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There’s nothing worse for a business than an accounting scandal. Japanese electronic giant Toshiba recently hired outside directors to their board due to a massive accounting fraud cover-up. After reviewing bookkeeping records, it was discovered that the previous executives posted higher profit earnings of about ¥156 billion (€22.1 billion) for up to six years leading up to 2014.

While you may still be in the early stages of running your small company, it doesn’t mean you can’t make bookkeeping errors that can lead to devastating affects to the operations and reputation of your business. Identifying and recognising common accounting problems you may commit allows you to rectify the issues quickly.

Here are 5 bookkeeping mistakes you should avoid at all costs:

  1. Mixing business and personal finances has to be the most common mistake that new startups make during the first few months of operations. Instead of having a personal account and a business account, you may end of placing all profits into your personal banking account. The waters can become even more muddy when you begin using business credit cards to pay for personal items that are included on your balance sheets, leading to extra problems when filing annual returns.
  2. Not deciding on an accounting method can quickly cause issues as you may flip and flop between the cash basis accounting method and the traditional accrual basis accounting method. You will have to decide on the best method that suits your business, whether you want to account for income made when the cash is received (cash basis) or when you send out the invoice (accrual basis).
  3. Never push aside the business accounting tasks if you don’t know what you are doing. If you can afford to hire an accountant at this early stage, then do so, so you are reassured that your bookkeeping will be handled correctly while you focus on business operations. If you can’t afford an account at this phase of operations, look toward cloud-based accounting software. You can easily input data while having a secure system that is always accessible.
  4. Incorrectly classifying expenses and assets my lead you to double report earnings or expenses from one month to the next, or place the items on the wrong fiscal year. Reviewing what the expense budget is and what actual expenses occurred can allow you to spot mistakes. Always separate assets and liabilities while reconciling accounts so your balance sheet shows accurate information.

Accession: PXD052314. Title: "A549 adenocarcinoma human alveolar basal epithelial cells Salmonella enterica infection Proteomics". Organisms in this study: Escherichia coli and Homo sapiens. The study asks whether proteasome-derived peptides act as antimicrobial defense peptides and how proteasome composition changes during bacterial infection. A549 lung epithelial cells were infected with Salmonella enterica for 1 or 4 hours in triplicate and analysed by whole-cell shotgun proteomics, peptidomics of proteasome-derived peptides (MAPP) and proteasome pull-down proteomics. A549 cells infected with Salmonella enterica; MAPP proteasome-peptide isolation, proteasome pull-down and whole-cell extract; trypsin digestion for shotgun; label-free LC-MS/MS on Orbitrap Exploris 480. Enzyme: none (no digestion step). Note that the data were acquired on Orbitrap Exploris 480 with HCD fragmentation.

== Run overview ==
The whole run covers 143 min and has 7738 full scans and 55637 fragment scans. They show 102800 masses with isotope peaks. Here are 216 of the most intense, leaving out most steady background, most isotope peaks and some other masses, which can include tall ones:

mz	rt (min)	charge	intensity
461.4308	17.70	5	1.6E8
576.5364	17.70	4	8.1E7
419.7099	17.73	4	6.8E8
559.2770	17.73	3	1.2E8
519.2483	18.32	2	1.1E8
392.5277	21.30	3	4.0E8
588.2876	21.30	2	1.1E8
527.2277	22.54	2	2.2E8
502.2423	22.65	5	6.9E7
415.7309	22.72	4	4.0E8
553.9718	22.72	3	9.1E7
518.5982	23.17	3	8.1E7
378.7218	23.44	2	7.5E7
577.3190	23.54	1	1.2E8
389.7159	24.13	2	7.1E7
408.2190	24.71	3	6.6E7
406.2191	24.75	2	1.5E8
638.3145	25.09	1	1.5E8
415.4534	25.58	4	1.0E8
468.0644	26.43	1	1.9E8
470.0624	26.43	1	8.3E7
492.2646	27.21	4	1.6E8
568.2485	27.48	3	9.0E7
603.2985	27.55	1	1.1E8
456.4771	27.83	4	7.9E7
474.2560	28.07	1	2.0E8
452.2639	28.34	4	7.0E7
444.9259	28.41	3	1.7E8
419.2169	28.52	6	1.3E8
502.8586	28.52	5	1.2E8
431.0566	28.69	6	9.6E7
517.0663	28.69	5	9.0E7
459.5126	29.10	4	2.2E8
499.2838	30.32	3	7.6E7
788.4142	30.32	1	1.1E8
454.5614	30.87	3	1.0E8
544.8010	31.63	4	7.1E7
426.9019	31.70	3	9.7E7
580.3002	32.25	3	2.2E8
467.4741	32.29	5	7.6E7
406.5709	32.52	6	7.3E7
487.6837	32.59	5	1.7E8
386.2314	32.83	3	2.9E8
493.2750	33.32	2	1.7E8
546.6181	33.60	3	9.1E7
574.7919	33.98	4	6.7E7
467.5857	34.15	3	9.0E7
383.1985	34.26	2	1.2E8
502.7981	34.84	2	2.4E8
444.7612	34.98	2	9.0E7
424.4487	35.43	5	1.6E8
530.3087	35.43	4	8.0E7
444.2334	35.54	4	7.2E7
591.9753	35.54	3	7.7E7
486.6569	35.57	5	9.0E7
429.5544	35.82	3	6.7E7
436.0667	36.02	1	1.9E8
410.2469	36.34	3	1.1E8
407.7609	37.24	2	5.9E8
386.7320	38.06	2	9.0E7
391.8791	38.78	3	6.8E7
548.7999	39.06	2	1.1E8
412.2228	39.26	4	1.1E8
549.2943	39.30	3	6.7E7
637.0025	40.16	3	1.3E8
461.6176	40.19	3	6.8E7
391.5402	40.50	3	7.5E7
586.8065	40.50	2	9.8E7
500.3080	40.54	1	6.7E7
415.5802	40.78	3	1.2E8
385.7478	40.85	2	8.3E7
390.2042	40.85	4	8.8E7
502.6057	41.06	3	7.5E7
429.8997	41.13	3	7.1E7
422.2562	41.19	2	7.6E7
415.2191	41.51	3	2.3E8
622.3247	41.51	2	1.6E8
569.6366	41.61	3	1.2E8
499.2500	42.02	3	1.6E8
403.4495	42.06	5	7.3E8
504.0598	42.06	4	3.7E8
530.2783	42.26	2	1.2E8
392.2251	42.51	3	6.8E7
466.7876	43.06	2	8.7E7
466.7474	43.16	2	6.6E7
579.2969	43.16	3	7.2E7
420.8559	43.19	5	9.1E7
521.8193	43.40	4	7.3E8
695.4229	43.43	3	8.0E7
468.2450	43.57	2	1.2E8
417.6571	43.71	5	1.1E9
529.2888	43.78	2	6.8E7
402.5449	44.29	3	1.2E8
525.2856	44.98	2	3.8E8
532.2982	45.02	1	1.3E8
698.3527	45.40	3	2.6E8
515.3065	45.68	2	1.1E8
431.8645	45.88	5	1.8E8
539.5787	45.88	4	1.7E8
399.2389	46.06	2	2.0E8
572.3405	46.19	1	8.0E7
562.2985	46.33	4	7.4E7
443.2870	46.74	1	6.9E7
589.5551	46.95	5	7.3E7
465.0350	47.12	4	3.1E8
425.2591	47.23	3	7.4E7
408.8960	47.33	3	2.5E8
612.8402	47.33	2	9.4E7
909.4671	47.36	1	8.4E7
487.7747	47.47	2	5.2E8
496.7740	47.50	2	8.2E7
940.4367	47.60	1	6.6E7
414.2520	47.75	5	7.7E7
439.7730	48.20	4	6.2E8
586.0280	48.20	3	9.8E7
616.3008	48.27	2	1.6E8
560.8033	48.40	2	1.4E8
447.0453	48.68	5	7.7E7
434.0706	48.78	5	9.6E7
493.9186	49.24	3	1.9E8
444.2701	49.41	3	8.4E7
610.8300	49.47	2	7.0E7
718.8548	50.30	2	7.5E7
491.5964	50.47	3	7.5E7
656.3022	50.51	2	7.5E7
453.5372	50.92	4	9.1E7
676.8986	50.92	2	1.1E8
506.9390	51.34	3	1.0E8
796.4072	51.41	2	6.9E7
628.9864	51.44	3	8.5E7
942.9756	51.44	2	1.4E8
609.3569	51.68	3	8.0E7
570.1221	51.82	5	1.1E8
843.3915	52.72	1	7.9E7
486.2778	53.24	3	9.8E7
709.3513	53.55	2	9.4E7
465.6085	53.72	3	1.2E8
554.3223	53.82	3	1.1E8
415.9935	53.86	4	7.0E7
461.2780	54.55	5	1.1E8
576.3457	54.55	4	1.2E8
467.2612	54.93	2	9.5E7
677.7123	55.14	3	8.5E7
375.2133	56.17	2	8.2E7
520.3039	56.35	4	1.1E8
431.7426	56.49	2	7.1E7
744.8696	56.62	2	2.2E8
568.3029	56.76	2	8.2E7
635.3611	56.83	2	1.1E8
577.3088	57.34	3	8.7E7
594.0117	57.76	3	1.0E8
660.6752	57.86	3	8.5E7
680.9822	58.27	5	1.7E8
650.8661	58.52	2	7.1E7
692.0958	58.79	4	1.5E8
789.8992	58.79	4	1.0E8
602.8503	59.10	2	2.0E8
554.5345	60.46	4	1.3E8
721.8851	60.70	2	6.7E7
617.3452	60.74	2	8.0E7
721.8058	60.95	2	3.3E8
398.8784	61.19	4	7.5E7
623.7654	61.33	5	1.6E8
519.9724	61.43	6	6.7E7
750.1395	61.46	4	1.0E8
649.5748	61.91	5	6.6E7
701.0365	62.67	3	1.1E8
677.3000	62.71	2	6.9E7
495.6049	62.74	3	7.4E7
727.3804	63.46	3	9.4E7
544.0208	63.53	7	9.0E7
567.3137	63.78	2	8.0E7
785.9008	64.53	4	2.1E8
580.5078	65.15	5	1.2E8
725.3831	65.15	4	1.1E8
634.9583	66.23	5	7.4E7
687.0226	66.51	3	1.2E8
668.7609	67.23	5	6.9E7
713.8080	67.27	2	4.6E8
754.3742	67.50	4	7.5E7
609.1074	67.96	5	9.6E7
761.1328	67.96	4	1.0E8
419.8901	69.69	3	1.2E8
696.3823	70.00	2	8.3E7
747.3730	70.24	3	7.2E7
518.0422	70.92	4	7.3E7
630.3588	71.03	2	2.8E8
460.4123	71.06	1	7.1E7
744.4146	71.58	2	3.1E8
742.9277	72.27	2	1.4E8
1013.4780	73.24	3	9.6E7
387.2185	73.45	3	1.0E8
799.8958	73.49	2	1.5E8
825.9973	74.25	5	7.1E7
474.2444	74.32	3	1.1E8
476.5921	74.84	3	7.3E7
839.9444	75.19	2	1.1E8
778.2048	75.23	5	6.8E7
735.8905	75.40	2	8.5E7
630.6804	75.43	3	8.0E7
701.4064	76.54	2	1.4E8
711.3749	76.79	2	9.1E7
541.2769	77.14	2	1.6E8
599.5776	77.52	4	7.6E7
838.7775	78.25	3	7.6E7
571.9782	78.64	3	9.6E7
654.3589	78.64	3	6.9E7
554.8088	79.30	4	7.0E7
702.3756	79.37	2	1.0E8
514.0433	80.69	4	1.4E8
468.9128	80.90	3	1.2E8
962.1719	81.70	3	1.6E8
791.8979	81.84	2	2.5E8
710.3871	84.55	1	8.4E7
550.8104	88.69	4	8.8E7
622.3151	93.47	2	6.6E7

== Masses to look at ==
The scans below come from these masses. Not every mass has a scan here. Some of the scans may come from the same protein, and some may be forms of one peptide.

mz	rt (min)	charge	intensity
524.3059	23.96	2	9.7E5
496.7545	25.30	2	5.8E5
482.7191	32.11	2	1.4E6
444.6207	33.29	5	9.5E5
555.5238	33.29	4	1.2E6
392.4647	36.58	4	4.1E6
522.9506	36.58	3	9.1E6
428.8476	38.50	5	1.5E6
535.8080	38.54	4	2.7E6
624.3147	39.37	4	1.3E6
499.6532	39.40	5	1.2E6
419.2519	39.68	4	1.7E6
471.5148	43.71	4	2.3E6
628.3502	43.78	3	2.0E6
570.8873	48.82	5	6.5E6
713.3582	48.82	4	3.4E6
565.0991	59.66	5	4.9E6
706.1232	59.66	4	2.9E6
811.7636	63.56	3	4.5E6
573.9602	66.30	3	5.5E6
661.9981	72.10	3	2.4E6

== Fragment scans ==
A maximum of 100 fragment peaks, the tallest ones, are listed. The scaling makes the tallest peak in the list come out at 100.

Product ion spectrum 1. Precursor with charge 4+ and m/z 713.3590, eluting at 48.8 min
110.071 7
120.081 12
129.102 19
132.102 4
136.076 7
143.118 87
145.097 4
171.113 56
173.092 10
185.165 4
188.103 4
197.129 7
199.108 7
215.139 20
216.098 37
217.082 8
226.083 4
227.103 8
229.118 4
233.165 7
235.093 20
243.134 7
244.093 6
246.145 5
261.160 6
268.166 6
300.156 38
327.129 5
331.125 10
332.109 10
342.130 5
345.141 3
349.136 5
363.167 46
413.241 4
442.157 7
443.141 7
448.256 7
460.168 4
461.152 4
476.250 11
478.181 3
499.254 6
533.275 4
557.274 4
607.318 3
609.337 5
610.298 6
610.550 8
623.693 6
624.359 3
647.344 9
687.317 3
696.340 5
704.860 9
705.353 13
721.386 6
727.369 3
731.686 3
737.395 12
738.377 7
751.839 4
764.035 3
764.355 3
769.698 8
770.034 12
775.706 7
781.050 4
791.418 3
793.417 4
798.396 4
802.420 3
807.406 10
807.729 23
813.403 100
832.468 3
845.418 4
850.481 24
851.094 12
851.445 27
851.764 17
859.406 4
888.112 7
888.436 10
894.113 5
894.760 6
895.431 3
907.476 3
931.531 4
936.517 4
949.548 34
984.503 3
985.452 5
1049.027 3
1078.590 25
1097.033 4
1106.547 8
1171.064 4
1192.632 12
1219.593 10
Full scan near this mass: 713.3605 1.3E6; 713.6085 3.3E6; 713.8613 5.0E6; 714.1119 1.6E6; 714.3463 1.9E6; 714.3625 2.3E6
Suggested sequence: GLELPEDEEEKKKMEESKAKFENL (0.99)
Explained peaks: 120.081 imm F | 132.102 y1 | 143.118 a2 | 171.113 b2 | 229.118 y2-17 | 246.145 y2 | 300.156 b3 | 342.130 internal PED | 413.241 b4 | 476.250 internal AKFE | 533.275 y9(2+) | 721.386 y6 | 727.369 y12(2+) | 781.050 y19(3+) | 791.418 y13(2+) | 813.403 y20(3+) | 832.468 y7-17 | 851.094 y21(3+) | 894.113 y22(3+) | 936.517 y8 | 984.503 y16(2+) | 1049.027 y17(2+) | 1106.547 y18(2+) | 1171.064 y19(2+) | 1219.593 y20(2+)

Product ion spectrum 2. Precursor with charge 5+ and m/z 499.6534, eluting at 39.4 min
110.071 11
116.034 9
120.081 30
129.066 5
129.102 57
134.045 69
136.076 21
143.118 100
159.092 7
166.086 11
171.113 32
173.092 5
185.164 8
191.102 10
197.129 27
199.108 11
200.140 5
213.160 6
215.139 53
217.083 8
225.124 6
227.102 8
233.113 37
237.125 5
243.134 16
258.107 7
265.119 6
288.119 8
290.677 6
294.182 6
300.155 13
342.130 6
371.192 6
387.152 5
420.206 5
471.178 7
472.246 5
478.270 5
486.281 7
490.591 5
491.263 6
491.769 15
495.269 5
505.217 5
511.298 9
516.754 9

5. Forgetting to record inventory or expenses as they happen can be a simple mistake to make. You are so busy running daily operations that the accounting aspect falls into neglect. By omitting such data, your records may indicate that you have more or less inventory in the business, or lesser expenses that you paid to vendors, causing your business to appear as if it is doing financially better when this is not the case.

There are many more bookkeeping mistakes to avoid besides the list that we mentioned above. Sitting down with an accountant allows you to hash out the details so you have the right accounting procedures and accounting software up and running the first day of your business operations.

Marc O'Dwyer

After completing a Graduate program in Marketing, Marc’s impressive sales career began at Allied Irish Banks, Pitney Bowes and Panasonic where he received numerous Irish and European sales performance awards and consistently exceeded targets and expectations. In 1992, Marc’s entrepreneurial spirit led him to set up his own business, Irish International Sales (IIS). Initially, this company was a reseller for Take 5 Accounts and Payroll software. Within four years, IIS became the largest reseller of Take 5 in Ireland, acquiring four other Take 5 resellers. He also found time to set up two mobile phone shops under the Cellular World brand and a web design company offering website design services for small businesses. In 2001, he bought the majority share in a small Irish software business, Big Red Book. At that time, the company was losing money. The company became profitable within two months, and Marc then acquired a payroll company to compliment Big Red Books Accounting products. In 2003, IIS were appointed as Channel Partners with SAP for their new SME product, SAP Business One. Marc sold his Take 5 business and concentrated on developing this new market for SAP As a result, by 2007, IIS was recognised as the largest Channel Partner for SAP in EMEA (Europe Middle East and Africa). In 2008, the IIS Sales Manager bought the Company from Marc in an MBO. He launched Big red cloud in June 2012, the online version of big red book, to date the company successfully converts 59% of trials into sales and the number of customers is growing rapidly. Marc continues to run both Big Red Book and Big Red Cloud which now support 75,000 businesses. He is a very keen sportsman, having played rugby for 20 years, represented Leinster at under 16 and under 20 levels, and league squash with Fitzwilliam Lawn Tennis Club for 10 years. Marc has competed in 11 Marathons, including the London and Boston Marathons, and has completed several Triathlons and Half Ironman races. He has also completed six Ironman Races in Austria(x2), Frankfurt (Germany), Nice (France) , Mallorca (Spain) and Copenhagen (Denmark)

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